Sri Lanka Express

Book Review

A Sizzler between the covers: Flickering Fortunes

Author Lakshman Ratnapala

Reviewed by Indrani Seneviratne 

(Retired teacher; Ananda College and Devi Balika Vidyalaya)

It is strange for a writer to begin a book with the words "I am a ladies’ man"   but that is exactly what PATA Emeritus President & CEO, Lakshman Ratnapala does in  Flickering   Fortunes. This is not to say that he has recorded a life of chasing skirts, rather in his own words it is,   "a voyage of  discovery" -  of himself.  In the process he discovered his future wife. Felled by Cupid’s arrows at first sight, he immediately declared his love "Honey you are a peach; I shall return to pluck it" and scampered off fearing the wrath of Venus.
The real saga begins with a chance encounter with a wayward astrologer who predicts the author will leave the shores of his motherland "within three months", an idea pooh pooh-ed by him. However, a confluence of pride, prejudice and political horse trading saw him on a flight, within two months, to New York City. There, a hilarious confrontation with a Big Apple taxi driver heralded the author’s arrival at JFK Airport, for what he was promised to be for only "three months, until someone else could be found" to replace him. However, "forty years later, I am still in the U.S." he reveals, in a manner that is matter of fact. He ends the book quoting tributes from colleagues, around the world, on his early retirement from PATA, one such colleague claiming that he being allowed to go so easily is like cutting down the banyan tree under which they sheltered and are now left not only without the shade but also without the wood on which they were carving their names in vanity.

Flickering Fortunes is set against Ceylon’s medieval battles with colonial conquerors and the evolution of the country from feudalism to democracy with the accompanying social and political upheaval in the land. In the process, Ratnapala makes incisive comments on a society weighed down with caste-ism, yet comfortable in its multi-racial camaraderie, and a middle class of indigenous bourgeoisie gradually gravitating towards gathering movements for Buddhist revivalism, cultural renaissance, and national independence. He sees the country’s peaceful passage from pre-independence colonialism to post-independence democracy as a mere passing of the baton from foreign "white sahibs" to local upper class "brown sahibs", a process that was orchestrated in a manner of "persuasive cooperation" to avoid bloodshed unlike in India where "Gandhi’s non-violent non-cooperation was anything but non-violent".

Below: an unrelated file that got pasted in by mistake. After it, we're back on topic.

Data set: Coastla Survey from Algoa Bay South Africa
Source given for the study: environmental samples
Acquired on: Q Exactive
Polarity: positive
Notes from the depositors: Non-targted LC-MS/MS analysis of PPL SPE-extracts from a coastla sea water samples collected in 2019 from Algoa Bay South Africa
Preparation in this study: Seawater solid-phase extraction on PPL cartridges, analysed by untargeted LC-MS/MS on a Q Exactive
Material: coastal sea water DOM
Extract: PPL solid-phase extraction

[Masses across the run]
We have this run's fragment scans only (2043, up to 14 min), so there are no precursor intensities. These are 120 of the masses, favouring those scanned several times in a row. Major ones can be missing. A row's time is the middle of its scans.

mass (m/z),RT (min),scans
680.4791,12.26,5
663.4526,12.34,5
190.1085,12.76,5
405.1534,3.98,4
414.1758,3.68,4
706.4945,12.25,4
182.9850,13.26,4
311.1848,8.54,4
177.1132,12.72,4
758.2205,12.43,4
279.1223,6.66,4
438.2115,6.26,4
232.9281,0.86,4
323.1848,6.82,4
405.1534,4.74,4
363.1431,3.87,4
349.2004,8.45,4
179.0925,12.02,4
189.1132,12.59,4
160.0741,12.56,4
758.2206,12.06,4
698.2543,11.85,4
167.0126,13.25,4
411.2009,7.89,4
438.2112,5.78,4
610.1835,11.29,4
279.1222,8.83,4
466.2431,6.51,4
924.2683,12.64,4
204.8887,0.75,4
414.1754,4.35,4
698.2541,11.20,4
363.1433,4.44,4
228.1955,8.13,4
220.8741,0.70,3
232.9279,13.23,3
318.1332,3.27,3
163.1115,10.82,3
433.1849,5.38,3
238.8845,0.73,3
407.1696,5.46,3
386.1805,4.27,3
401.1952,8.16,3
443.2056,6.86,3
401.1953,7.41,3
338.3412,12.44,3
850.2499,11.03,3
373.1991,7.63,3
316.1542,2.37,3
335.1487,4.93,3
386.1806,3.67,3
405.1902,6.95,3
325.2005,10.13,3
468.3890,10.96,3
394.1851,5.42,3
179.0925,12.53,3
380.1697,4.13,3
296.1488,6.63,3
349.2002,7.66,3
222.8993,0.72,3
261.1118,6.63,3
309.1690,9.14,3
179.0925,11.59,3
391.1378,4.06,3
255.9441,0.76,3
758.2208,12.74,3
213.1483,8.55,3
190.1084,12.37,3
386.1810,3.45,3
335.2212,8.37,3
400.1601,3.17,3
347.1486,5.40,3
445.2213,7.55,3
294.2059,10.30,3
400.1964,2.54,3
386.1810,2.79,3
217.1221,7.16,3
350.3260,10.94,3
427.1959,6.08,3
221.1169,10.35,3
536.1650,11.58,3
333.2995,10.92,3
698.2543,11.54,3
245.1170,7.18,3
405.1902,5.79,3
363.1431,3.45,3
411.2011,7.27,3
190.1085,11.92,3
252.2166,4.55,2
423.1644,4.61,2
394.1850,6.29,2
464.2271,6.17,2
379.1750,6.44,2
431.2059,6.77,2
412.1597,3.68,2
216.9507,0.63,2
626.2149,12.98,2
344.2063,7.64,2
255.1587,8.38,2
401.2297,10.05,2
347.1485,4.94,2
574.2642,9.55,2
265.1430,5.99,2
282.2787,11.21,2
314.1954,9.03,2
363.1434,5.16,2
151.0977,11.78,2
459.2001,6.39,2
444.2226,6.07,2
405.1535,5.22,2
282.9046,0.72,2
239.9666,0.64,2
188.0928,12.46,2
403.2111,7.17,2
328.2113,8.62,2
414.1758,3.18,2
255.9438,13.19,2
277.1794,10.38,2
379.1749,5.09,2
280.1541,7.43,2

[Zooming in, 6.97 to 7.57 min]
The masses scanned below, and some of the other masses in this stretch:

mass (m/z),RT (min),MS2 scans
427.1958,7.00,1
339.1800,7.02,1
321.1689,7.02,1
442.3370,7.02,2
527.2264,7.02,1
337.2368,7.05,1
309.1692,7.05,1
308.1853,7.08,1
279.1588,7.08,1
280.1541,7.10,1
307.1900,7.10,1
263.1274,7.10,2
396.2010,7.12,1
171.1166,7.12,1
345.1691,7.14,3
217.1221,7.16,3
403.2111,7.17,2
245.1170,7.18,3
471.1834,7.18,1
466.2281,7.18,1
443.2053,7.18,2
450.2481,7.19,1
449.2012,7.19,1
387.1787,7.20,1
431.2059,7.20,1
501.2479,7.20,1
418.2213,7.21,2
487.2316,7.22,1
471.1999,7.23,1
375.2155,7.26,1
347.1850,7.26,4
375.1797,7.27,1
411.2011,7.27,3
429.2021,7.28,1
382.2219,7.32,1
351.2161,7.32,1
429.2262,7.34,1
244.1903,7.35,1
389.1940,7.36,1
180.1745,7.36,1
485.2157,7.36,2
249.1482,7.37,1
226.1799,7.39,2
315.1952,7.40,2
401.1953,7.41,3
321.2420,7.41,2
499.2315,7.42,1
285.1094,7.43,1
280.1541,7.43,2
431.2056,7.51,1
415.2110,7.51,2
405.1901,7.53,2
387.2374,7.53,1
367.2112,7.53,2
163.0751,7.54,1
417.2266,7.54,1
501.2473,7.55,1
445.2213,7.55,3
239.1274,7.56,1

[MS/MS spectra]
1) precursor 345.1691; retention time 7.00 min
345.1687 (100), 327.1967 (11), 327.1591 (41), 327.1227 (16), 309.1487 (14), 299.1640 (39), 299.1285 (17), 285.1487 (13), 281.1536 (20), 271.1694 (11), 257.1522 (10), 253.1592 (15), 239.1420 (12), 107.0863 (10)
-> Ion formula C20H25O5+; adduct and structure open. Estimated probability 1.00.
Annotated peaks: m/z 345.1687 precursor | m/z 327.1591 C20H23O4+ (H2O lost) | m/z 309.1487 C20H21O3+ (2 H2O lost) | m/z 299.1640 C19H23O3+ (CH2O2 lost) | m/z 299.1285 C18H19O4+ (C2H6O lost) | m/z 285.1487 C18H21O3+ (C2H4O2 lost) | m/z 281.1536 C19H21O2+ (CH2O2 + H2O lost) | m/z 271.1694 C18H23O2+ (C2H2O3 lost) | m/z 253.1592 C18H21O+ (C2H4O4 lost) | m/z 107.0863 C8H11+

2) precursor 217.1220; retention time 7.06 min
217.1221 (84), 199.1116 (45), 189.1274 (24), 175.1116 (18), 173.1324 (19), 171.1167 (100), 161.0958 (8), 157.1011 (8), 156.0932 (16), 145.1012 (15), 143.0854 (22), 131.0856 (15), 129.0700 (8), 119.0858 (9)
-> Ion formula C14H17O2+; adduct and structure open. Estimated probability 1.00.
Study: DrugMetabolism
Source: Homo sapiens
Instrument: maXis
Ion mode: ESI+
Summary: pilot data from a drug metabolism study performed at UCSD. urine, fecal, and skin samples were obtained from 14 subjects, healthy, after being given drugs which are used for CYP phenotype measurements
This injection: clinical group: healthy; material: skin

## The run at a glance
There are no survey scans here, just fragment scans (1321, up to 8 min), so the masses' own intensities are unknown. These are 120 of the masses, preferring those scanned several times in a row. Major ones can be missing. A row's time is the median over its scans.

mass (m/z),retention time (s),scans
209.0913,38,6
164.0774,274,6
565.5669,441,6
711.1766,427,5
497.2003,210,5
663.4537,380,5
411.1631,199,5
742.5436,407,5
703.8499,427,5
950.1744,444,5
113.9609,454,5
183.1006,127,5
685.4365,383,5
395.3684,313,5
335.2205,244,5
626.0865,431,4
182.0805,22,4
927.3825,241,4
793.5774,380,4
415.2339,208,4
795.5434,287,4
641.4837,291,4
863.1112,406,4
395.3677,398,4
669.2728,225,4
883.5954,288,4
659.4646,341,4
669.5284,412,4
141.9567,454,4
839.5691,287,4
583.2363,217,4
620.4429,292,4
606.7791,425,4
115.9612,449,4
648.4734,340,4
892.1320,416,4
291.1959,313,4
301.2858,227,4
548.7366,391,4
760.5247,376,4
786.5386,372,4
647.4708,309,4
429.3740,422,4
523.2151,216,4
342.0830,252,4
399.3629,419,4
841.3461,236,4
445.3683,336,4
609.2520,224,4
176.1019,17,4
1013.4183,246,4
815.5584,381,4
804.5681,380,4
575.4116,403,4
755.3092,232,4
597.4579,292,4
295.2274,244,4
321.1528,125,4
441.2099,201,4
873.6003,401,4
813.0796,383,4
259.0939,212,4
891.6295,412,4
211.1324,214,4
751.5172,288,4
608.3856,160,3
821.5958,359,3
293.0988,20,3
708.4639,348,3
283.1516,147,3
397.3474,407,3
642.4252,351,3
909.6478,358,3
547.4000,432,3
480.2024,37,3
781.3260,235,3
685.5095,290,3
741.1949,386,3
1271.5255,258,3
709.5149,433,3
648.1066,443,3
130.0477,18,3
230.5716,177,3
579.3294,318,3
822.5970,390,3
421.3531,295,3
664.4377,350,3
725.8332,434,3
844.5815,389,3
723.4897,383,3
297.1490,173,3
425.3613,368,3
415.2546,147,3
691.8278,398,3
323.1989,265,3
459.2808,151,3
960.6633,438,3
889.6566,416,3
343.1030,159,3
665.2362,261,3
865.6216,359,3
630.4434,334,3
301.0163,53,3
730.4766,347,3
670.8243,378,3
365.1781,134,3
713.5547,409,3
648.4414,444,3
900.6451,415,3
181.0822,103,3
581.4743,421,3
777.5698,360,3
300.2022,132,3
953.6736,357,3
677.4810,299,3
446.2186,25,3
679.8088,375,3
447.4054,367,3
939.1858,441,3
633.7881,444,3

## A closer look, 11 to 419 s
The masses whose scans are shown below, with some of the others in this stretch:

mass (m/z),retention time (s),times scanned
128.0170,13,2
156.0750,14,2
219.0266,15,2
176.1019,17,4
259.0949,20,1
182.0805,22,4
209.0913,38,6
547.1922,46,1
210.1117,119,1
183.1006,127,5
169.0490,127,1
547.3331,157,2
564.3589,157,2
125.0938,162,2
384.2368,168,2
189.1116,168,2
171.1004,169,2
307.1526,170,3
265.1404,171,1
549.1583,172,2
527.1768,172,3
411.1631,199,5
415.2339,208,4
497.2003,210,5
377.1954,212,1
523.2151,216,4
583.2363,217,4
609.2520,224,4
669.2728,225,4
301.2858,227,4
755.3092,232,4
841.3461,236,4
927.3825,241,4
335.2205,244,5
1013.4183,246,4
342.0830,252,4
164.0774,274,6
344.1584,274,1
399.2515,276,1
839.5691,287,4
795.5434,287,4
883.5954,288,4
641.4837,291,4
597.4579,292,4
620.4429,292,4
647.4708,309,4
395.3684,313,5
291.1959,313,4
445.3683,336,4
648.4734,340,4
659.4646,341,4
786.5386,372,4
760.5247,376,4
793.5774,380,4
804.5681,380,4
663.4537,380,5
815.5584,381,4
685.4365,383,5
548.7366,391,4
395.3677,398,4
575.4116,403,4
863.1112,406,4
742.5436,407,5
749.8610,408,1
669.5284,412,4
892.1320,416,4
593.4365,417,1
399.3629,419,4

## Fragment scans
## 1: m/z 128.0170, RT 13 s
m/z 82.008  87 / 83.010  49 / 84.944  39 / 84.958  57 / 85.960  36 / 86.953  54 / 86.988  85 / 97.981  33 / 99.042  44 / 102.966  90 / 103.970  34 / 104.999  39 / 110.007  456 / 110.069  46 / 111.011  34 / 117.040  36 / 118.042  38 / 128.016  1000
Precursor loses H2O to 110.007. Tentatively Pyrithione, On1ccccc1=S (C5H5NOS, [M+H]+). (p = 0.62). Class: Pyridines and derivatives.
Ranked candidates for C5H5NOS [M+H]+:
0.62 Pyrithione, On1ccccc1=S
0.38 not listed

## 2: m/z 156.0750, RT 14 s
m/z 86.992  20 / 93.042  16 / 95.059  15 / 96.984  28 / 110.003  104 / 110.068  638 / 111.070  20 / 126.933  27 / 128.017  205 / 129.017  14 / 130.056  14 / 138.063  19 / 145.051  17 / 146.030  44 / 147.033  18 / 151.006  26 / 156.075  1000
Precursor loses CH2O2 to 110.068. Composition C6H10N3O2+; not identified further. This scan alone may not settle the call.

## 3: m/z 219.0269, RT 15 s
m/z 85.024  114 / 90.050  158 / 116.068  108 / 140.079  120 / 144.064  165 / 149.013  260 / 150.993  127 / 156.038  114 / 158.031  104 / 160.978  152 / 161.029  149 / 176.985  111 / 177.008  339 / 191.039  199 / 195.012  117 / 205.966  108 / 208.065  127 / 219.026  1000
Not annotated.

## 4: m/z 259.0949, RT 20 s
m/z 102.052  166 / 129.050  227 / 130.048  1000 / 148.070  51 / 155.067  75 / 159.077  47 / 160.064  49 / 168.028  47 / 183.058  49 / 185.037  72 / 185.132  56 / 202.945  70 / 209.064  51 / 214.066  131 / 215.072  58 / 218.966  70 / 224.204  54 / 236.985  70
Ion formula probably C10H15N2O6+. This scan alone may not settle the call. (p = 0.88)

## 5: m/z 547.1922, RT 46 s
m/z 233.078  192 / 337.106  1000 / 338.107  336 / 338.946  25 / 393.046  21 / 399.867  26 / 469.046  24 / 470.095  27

The author, born to privilege with personal playmates and English educated in an elitist school modeled on England’s Eton and Harrow, asks himself what was the greatest of all the contributions by the British to his country and comes up with an answer that may surprise the reader. Lakshman Ratnapala, an intrepid traveler with an inquisitive mind had, in the course of his voyages of discovery, visited such then forbidden lands as China, North Korea and Cuba, all closed to Americans in the 1950s, an Odyssey which cost him dearly in later life.
Besides the real time vignettes of country life in an easy going era, long gone, the serious student will find in Flickering Fortunes a sociological study of great consequence, which would make the book a valuable addition to any college library. Indeed, this is a volume that should find a prominent place in every reference library and on every Sri Lankan’s book shelf.

In between the critical observations, the author finds time to court his lady love with a vengeance to rattle his family and the spies strategically placed by a paterfamilias unwilling to confront the son, rather preferring to communicate his dissent through intermediaries. Thus the story of Flickering Fortunes becomes also a story of love, romance and obdurate resistance to family dictates.
One is tempted to call this a memoir. The author, Lakshman Ratnapala himself disagrees, saying that this Part I of an intended trilogy is not an autobiography either. He says it is "reflections of who I was, where I was". But, then he is not sure who he was – for, he asks of himself "Who am I. What am I. Where am I?" claiming that he is on a voyage of discovery "to recapture something I have lost, without being sure I have lost anything at all".

Perhaps to discover what he has lost Ratnapala should re-read the addendum to his book, a collection of his published articles since he moved to the United States as Ceylon’s Director of Tourism for the Americas, based in New York City. The book cover informs the reader that from there he joined PATA, the multinational non-profit corporation founded in the aftermath of World War II to rebuild through tourism, the ravaged economies of Pacific- Asia. There, Ratnapala quickly took the reins of President & CEO and from that vantage position of looking in from the outside, he has penned a series of articles, which are even more fascinating than the main story itself. Perhaps that is where Ratnapala himself and his readers should go to discover the real man – who he is, what he is, where he is and whether he has lost anything at all. Maybe, they will find he has gained some!

Flickering Fortunes is a montage of powerful word pictures drawn with bold strokes by the author who unafraid of criticism, paints scenes, pleasing — yet full of candor, much like the vibrant cover illustration by an unknown artist 200 years ago, of two semi naked dusky damsels, which prompts suspicions of a sizzler between the covers.
Author's niece Mahesha launches book with Minister Sarath Amunugama


Flickering Fortunes
Paperback: 304 pages
Publisher: Vijitha Yapa Publications, Sri Lanka; 1st edition (2016)


www.vijithayapa.com

The book is available in the US.  Contact: lalyapa@hotmaill.com